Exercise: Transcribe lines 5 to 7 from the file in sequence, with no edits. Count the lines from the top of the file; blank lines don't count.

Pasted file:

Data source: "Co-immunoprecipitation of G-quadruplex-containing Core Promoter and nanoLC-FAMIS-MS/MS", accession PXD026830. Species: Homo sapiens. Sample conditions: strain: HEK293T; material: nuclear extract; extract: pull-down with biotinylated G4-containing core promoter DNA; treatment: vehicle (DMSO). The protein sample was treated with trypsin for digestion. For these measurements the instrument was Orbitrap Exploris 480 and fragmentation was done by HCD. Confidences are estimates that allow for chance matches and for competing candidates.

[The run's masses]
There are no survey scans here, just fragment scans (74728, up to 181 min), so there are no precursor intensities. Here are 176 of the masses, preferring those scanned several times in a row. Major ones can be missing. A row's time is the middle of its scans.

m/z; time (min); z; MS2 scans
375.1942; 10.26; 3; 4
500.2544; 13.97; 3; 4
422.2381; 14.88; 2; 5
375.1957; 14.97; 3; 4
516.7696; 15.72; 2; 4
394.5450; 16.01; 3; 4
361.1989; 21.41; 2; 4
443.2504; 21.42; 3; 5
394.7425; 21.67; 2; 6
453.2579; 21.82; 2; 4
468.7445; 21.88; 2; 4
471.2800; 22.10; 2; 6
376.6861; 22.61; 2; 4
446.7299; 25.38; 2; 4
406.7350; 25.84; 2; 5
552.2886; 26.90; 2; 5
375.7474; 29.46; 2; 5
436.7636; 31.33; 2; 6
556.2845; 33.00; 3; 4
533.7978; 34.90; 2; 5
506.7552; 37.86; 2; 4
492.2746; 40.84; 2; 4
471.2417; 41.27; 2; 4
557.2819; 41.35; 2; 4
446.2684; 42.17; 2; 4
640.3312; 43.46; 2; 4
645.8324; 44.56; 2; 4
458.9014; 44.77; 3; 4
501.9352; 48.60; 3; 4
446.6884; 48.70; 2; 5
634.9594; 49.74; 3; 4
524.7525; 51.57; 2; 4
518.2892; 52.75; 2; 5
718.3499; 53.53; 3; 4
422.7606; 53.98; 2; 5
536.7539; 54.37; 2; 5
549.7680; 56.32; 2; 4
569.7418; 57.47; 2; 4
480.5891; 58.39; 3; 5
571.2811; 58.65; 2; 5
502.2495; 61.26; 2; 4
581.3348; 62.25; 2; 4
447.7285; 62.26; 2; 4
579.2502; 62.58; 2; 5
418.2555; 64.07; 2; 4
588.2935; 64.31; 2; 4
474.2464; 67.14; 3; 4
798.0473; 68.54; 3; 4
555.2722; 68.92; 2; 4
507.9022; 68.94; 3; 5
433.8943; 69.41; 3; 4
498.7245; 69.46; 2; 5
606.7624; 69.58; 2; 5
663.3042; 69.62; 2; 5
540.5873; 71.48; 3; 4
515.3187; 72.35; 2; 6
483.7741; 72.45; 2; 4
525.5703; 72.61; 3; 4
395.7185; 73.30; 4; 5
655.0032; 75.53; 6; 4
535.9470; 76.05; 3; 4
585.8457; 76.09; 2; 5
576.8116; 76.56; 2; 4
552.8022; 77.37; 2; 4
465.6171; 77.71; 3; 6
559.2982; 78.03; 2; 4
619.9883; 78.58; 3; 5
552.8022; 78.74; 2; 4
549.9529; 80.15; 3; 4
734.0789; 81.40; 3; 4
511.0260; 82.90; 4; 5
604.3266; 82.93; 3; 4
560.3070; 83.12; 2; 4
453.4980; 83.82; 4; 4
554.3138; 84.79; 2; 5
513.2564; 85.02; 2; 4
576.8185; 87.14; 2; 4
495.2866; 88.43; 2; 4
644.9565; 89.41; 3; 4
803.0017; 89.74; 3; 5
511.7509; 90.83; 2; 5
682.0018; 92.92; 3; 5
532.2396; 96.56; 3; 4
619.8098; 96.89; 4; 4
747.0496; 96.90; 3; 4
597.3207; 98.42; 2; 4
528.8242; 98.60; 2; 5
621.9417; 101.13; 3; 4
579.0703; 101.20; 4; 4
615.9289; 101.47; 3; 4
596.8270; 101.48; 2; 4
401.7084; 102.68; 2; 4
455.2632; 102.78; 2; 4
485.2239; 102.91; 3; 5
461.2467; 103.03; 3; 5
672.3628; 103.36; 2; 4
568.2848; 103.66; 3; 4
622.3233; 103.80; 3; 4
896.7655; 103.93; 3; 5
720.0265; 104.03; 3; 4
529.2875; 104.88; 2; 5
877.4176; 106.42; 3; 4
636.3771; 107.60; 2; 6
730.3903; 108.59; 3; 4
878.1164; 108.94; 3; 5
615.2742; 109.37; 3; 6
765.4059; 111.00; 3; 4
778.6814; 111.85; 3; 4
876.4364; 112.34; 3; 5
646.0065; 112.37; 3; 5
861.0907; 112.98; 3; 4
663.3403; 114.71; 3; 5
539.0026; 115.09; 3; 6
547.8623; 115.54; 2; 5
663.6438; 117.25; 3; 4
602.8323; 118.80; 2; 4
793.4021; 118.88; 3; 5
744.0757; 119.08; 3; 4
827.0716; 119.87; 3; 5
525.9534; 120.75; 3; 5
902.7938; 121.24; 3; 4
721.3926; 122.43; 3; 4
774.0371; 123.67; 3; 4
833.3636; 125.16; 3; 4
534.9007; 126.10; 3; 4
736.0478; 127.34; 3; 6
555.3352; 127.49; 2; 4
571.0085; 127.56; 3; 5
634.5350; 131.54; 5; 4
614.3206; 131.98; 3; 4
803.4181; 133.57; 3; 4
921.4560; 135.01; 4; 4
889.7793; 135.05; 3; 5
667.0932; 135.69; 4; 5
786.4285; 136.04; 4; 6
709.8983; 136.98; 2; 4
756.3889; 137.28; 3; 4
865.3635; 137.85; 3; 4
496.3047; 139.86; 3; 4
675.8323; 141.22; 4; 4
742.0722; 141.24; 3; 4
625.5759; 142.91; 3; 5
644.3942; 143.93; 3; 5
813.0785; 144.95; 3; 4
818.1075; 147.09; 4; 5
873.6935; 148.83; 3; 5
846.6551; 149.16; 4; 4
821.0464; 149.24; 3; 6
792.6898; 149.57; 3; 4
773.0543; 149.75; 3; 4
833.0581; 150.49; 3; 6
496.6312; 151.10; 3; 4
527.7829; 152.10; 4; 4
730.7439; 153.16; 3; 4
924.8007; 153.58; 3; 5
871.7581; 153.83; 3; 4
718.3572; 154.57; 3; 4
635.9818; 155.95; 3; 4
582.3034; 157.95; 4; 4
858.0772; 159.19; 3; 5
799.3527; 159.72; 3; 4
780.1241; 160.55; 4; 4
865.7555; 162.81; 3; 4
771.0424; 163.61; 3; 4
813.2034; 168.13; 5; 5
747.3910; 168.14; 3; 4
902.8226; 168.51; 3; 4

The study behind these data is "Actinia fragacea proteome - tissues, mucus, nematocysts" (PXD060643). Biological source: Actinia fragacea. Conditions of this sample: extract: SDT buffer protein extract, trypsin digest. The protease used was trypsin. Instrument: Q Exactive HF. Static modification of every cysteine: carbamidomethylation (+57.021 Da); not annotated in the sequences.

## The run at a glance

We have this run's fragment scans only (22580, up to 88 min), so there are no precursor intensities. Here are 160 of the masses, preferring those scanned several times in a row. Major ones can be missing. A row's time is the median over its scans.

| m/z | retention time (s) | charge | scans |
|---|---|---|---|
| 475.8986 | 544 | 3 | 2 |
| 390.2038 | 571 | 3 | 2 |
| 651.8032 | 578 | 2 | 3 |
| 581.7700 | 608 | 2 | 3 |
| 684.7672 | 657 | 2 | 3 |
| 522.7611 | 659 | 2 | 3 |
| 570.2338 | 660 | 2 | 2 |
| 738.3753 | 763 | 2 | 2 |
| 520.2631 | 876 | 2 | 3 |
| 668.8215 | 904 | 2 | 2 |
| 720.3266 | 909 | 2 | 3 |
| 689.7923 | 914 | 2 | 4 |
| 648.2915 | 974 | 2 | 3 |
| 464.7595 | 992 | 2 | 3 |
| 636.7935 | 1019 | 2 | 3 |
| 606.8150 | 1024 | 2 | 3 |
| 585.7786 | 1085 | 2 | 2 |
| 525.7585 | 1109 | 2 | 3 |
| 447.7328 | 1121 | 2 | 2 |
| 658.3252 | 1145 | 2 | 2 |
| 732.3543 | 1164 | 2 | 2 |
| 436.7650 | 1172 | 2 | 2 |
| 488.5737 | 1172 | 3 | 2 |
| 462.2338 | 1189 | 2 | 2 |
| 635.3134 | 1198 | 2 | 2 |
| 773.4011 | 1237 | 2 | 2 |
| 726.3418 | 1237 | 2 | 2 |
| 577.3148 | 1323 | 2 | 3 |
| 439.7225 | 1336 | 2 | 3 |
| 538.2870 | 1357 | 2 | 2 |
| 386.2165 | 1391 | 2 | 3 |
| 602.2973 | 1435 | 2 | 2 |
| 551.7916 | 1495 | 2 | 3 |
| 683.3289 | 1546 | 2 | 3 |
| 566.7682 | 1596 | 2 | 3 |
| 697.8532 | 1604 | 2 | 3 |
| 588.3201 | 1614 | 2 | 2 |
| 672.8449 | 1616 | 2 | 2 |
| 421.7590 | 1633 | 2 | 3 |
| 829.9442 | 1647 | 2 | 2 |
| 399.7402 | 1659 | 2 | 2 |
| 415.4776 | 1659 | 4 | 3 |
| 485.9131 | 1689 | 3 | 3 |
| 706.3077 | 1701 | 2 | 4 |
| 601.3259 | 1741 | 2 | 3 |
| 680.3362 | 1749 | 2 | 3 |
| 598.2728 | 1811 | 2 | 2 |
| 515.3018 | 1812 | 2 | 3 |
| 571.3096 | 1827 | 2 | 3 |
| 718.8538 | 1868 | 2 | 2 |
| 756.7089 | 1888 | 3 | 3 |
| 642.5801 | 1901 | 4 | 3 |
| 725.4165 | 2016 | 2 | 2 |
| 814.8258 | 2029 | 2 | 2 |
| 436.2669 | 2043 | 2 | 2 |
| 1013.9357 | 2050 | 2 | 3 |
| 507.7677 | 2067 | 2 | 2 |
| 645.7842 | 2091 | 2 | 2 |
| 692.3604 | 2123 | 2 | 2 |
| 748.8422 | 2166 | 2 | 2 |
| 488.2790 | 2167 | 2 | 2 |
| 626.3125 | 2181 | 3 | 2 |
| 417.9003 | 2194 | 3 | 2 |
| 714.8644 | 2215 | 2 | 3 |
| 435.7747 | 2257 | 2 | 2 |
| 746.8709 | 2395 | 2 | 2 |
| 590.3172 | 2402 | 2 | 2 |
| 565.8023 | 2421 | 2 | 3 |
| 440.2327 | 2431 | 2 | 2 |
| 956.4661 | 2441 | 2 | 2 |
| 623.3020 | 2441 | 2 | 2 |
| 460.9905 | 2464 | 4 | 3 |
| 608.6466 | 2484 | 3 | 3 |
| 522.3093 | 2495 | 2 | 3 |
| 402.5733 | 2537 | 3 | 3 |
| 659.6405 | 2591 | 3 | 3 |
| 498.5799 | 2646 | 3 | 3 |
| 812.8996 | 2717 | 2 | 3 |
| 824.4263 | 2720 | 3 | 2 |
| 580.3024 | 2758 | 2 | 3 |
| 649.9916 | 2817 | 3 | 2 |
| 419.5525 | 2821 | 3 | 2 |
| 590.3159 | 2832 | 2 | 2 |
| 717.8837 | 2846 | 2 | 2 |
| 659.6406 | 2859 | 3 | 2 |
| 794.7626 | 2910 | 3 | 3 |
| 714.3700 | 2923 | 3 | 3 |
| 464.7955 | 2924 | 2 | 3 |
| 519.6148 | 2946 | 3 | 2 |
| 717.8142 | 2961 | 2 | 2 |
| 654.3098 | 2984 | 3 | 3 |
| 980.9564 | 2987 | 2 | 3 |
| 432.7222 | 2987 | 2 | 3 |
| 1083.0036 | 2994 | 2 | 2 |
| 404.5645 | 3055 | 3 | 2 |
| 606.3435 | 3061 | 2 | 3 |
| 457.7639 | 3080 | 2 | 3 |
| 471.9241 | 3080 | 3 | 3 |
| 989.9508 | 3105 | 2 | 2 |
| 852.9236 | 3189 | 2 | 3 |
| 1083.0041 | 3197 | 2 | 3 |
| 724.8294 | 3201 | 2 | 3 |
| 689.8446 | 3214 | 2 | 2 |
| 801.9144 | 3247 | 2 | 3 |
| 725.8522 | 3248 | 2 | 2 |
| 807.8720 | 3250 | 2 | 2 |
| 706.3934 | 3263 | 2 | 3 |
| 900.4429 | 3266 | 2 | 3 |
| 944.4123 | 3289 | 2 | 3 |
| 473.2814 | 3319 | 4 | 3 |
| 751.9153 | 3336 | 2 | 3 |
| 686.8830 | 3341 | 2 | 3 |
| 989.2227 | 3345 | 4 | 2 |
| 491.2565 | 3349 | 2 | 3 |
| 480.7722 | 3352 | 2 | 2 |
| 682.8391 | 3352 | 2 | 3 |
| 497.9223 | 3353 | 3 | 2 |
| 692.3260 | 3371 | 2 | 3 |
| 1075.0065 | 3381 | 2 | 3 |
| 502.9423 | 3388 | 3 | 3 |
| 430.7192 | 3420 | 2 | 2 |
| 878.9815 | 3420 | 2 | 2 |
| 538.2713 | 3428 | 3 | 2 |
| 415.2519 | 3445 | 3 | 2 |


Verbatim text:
375.1942; 10.26; 3; 4
500.2544; 13.97; 3; 4
422.2381; 14.88; 2; 5